Comirnaty (Pfizer) is a vaccine that can prevent people from becoming ill from COVID-19. Two doses are required initially (called the primary course).
Pfizer has been provisionally approved for use in people aged 5 years or older and cannot be given to younger people.
It is preferable to have the two doses 8 weeks apart, but the interval between doses can be reduced to 3 weeks.
A shorter interval may be recommended for people who are at higher risk of severe COVID-19 (including older adults and people with underlying medical conditions), in an outbreak setting or prior to international travel.
If you are 16 years or older, you can receive an additional dose of Pfizer as a booster.
A booster dose refers to an additional vaccine dose after the primary vaccine course. It is intended to strengthen and prolong protection against COVID-19.
The booster dose is given 3 months or more after the primary course.
The Pfizer vaccine is recommended for a booster dose in people:
- aged 16-17 years or
- for those 12-15 years old and meet one or more of the following criteria:
- be severely immunocompromised
- have a disability with significant or complex health needs, and/or
- have complex and/or multiple health conditions that increase the risk of severe COVID-19.
A booster dose of Pfizer is recommended for people who meet one or more of the above criteria.
Booster doses are not recommended for younger people at this stage.
People with immunocompromise includes those who have a medical condition that weakens their immune system. It also includes those who may be taking medications that suppress their immune system. Pfizer is not a live vaccine. It is safe in people with immunocompromise.
People from 5 years of age with severe immunocompromise are recommended to have a 3rd dose of Pfizer for their primary course.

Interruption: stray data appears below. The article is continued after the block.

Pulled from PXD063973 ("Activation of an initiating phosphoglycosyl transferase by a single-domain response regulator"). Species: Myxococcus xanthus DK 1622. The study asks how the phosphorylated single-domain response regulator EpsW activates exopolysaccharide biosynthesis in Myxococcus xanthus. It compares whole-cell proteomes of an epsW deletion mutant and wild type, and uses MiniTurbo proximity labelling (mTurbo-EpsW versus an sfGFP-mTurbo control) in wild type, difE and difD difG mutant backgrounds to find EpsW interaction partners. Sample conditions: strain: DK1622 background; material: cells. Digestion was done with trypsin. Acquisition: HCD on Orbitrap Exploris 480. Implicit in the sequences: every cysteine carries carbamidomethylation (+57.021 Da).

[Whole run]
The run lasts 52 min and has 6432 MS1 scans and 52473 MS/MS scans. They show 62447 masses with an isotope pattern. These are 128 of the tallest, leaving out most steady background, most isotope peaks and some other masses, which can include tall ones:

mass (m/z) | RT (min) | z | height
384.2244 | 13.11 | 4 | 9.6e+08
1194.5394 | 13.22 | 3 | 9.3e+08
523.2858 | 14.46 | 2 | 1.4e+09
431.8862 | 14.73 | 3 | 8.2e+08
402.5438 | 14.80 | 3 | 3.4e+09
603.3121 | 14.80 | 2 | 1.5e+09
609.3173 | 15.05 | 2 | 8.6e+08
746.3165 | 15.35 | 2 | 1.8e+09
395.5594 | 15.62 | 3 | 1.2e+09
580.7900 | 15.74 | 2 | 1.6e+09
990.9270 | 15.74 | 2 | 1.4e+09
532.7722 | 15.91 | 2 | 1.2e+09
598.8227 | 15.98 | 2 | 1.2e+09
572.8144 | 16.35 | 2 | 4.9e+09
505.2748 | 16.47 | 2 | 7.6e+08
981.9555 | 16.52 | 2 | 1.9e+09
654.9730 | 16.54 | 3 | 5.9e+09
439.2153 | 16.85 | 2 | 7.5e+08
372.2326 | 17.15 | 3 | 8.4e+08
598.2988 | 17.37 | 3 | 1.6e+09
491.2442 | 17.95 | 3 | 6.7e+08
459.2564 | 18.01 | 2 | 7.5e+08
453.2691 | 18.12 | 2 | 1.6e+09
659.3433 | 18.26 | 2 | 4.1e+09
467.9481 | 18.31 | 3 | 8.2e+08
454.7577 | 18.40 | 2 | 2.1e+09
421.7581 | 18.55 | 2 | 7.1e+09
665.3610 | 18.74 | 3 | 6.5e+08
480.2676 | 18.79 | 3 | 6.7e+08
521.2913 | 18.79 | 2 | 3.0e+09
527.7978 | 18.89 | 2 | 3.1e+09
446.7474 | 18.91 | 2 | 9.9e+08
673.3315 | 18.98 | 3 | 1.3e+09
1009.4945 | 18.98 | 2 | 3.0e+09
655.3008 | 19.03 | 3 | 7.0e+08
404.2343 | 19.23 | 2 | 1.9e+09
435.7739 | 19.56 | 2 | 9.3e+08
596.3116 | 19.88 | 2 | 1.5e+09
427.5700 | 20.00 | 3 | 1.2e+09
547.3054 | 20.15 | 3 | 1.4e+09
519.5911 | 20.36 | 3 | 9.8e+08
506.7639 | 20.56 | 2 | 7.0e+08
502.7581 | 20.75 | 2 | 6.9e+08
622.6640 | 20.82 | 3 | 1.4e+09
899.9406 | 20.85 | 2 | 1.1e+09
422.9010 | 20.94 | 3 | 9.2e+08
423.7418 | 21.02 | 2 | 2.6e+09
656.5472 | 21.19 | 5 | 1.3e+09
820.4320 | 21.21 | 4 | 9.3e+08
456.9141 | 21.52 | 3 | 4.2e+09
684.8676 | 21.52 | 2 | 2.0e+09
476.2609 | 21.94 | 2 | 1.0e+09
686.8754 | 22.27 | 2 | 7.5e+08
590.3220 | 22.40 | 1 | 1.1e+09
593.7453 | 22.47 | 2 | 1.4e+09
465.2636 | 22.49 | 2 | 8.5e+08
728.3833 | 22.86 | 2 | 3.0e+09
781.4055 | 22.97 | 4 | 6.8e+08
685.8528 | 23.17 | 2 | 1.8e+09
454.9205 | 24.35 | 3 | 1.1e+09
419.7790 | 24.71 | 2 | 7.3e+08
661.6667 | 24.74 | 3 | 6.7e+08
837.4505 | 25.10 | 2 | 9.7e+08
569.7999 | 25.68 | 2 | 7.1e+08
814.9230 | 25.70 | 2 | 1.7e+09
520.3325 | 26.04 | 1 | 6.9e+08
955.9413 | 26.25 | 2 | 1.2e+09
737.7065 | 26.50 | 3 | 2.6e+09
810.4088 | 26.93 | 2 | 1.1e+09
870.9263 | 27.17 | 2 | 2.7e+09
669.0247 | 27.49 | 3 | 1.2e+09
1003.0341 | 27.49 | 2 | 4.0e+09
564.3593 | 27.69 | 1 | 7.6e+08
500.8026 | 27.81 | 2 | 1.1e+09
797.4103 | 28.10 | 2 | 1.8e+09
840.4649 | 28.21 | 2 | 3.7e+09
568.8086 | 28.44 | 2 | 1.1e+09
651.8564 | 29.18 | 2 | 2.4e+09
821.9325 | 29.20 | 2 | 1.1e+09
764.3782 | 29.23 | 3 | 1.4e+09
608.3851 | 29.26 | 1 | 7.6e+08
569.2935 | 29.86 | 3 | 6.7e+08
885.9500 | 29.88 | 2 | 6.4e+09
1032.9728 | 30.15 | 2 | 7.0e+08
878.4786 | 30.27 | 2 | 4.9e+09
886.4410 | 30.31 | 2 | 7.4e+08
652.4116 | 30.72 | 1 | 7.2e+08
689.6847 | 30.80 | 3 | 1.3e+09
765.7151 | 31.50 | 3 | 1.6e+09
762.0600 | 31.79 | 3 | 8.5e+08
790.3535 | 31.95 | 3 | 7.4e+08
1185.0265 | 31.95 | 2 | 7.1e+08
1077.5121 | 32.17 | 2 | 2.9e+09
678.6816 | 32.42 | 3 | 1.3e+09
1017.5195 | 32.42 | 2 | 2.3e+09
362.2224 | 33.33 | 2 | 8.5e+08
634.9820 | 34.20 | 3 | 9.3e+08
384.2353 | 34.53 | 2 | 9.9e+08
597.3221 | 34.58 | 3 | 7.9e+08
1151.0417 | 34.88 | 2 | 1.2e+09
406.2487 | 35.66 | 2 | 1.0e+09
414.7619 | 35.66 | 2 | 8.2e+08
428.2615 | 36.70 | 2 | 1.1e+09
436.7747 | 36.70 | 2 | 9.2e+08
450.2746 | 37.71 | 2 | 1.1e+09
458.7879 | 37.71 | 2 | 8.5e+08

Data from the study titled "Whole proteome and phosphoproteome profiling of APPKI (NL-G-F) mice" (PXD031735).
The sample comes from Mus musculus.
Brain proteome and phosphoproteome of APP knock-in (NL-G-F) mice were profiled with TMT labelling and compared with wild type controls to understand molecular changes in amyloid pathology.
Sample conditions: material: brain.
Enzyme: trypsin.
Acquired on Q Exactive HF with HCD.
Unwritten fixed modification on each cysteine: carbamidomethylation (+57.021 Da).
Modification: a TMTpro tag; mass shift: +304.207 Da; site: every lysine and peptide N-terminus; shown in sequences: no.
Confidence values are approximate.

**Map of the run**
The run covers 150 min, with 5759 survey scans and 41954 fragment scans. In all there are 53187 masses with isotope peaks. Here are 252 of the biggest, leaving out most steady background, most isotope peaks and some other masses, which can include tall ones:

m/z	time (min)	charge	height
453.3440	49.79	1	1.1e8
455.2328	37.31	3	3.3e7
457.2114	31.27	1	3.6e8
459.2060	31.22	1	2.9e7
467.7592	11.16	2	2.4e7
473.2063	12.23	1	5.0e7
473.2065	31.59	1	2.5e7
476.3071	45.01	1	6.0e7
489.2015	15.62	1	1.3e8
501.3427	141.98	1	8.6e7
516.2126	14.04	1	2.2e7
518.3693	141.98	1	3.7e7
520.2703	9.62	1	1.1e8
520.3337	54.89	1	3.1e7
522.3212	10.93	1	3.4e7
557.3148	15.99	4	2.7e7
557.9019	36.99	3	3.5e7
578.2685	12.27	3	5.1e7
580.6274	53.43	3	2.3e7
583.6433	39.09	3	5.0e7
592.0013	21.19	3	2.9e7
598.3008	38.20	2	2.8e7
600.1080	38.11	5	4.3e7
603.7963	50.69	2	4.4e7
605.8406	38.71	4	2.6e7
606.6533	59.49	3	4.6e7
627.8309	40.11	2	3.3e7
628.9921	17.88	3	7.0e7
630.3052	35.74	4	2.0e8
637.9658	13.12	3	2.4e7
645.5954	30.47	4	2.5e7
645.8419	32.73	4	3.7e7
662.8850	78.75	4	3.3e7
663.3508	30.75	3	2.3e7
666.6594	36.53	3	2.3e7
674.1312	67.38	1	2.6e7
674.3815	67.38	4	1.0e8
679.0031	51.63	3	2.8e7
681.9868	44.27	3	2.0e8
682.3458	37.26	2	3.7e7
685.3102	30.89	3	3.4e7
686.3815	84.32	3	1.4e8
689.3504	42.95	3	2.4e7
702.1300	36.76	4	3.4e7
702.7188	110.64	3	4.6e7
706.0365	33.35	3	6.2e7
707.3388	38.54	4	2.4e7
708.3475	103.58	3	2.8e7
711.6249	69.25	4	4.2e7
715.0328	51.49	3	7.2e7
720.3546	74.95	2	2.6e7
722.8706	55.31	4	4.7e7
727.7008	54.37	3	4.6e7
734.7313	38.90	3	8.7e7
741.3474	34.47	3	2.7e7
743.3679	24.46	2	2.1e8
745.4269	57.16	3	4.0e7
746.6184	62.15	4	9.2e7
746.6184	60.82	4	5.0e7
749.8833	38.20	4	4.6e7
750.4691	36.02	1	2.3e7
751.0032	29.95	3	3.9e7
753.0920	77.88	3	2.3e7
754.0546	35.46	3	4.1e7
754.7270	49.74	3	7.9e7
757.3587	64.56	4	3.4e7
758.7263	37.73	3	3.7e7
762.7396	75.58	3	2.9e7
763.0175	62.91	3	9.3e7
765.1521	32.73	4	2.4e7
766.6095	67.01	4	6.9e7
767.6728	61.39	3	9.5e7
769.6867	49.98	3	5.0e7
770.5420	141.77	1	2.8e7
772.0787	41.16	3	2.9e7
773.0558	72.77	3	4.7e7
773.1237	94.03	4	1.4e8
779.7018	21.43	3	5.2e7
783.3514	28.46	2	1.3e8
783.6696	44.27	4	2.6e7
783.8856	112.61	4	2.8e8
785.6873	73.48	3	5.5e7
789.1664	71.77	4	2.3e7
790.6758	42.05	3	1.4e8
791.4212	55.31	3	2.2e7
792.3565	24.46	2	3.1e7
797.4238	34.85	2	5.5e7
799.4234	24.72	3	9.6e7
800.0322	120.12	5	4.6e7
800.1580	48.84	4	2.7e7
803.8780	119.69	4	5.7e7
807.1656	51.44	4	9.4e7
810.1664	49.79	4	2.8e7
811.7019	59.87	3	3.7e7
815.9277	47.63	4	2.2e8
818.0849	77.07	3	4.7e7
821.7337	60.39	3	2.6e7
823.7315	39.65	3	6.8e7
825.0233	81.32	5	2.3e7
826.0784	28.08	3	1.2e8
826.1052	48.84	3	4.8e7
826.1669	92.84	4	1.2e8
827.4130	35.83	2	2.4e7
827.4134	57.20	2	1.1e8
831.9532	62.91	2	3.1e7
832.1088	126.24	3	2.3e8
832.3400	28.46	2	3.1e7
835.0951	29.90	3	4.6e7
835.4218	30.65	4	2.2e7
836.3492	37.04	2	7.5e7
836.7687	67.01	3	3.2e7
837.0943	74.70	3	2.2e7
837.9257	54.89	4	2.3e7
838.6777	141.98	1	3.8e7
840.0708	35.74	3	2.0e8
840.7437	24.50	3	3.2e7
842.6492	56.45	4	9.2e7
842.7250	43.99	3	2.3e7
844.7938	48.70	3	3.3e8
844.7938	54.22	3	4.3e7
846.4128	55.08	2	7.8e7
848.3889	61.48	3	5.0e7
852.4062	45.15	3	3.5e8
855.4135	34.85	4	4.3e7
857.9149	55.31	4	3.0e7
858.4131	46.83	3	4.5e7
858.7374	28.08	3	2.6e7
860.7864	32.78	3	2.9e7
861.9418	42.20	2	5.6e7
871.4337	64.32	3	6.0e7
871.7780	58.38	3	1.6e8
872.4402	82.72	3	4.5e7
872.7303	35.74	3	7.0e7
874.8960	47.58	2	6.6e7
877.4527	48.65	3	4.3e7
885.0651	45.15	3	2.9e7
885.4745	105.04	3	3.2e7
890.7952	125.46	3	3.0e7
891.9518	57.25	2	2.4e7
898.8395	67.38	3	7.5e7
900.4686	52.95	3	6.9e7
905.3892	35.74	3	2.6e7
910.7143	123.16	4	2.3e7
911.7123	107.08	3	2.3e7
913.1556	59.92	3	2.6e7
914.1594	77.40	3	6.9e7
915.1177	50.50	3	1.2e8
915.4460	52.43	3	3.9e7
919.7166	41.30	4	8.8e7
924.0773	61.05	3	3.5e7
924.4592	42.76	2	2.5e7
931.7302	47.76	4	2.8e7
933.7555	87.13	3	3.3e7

Severely immunocompromised people aged 12 years and over who received a 3rd primary dose, may receive a booster dose (i.e. 4th dose) at 3 months following their primary course, in line with the timing for the general population.
In addition, some people at high risk of severe illness from COVID-19, are also recommended to have a winter booster ( i.e. 5th dose) dose from 4 months after their first booster.
For more information on booster and winter doses.
SARS-CoV-2 could potentially still infect a vaccinated person. Even if they have no symptoms or only mild symptoms, they could still pass it on to others. However, the COVID-19 vaccines currently used in Australia are effective in reducing the likelihood of a vaccinated person transmitting the virus to close contacts if the person is infected.
This is why after vaccination it is important to continue other preventative measures like:
- physical distancing
- hand washing
- wearing a face mask
- COVID-19 testing and quarantine/isolation as required by your state/territory.
If you have been vaccinated with Pfizer, you should still get a COVID-19 test if you have symptoms that meet testing criteria according to your local health authority (such as fever, cough, sore throat).
The Pfizer vaccine does not contain any live virus, and it cannot give you COVID-19. It contains the genetic code for an important part of the SARS-CoV-2 virus called the spike protein. After getting the vaccine, your body makes copies of the spike protein. Your immune system will then learn to recognise and fight against the SARS-CoV-2 virus, which causes COVID-19. The body breaks down the genetic code quickly.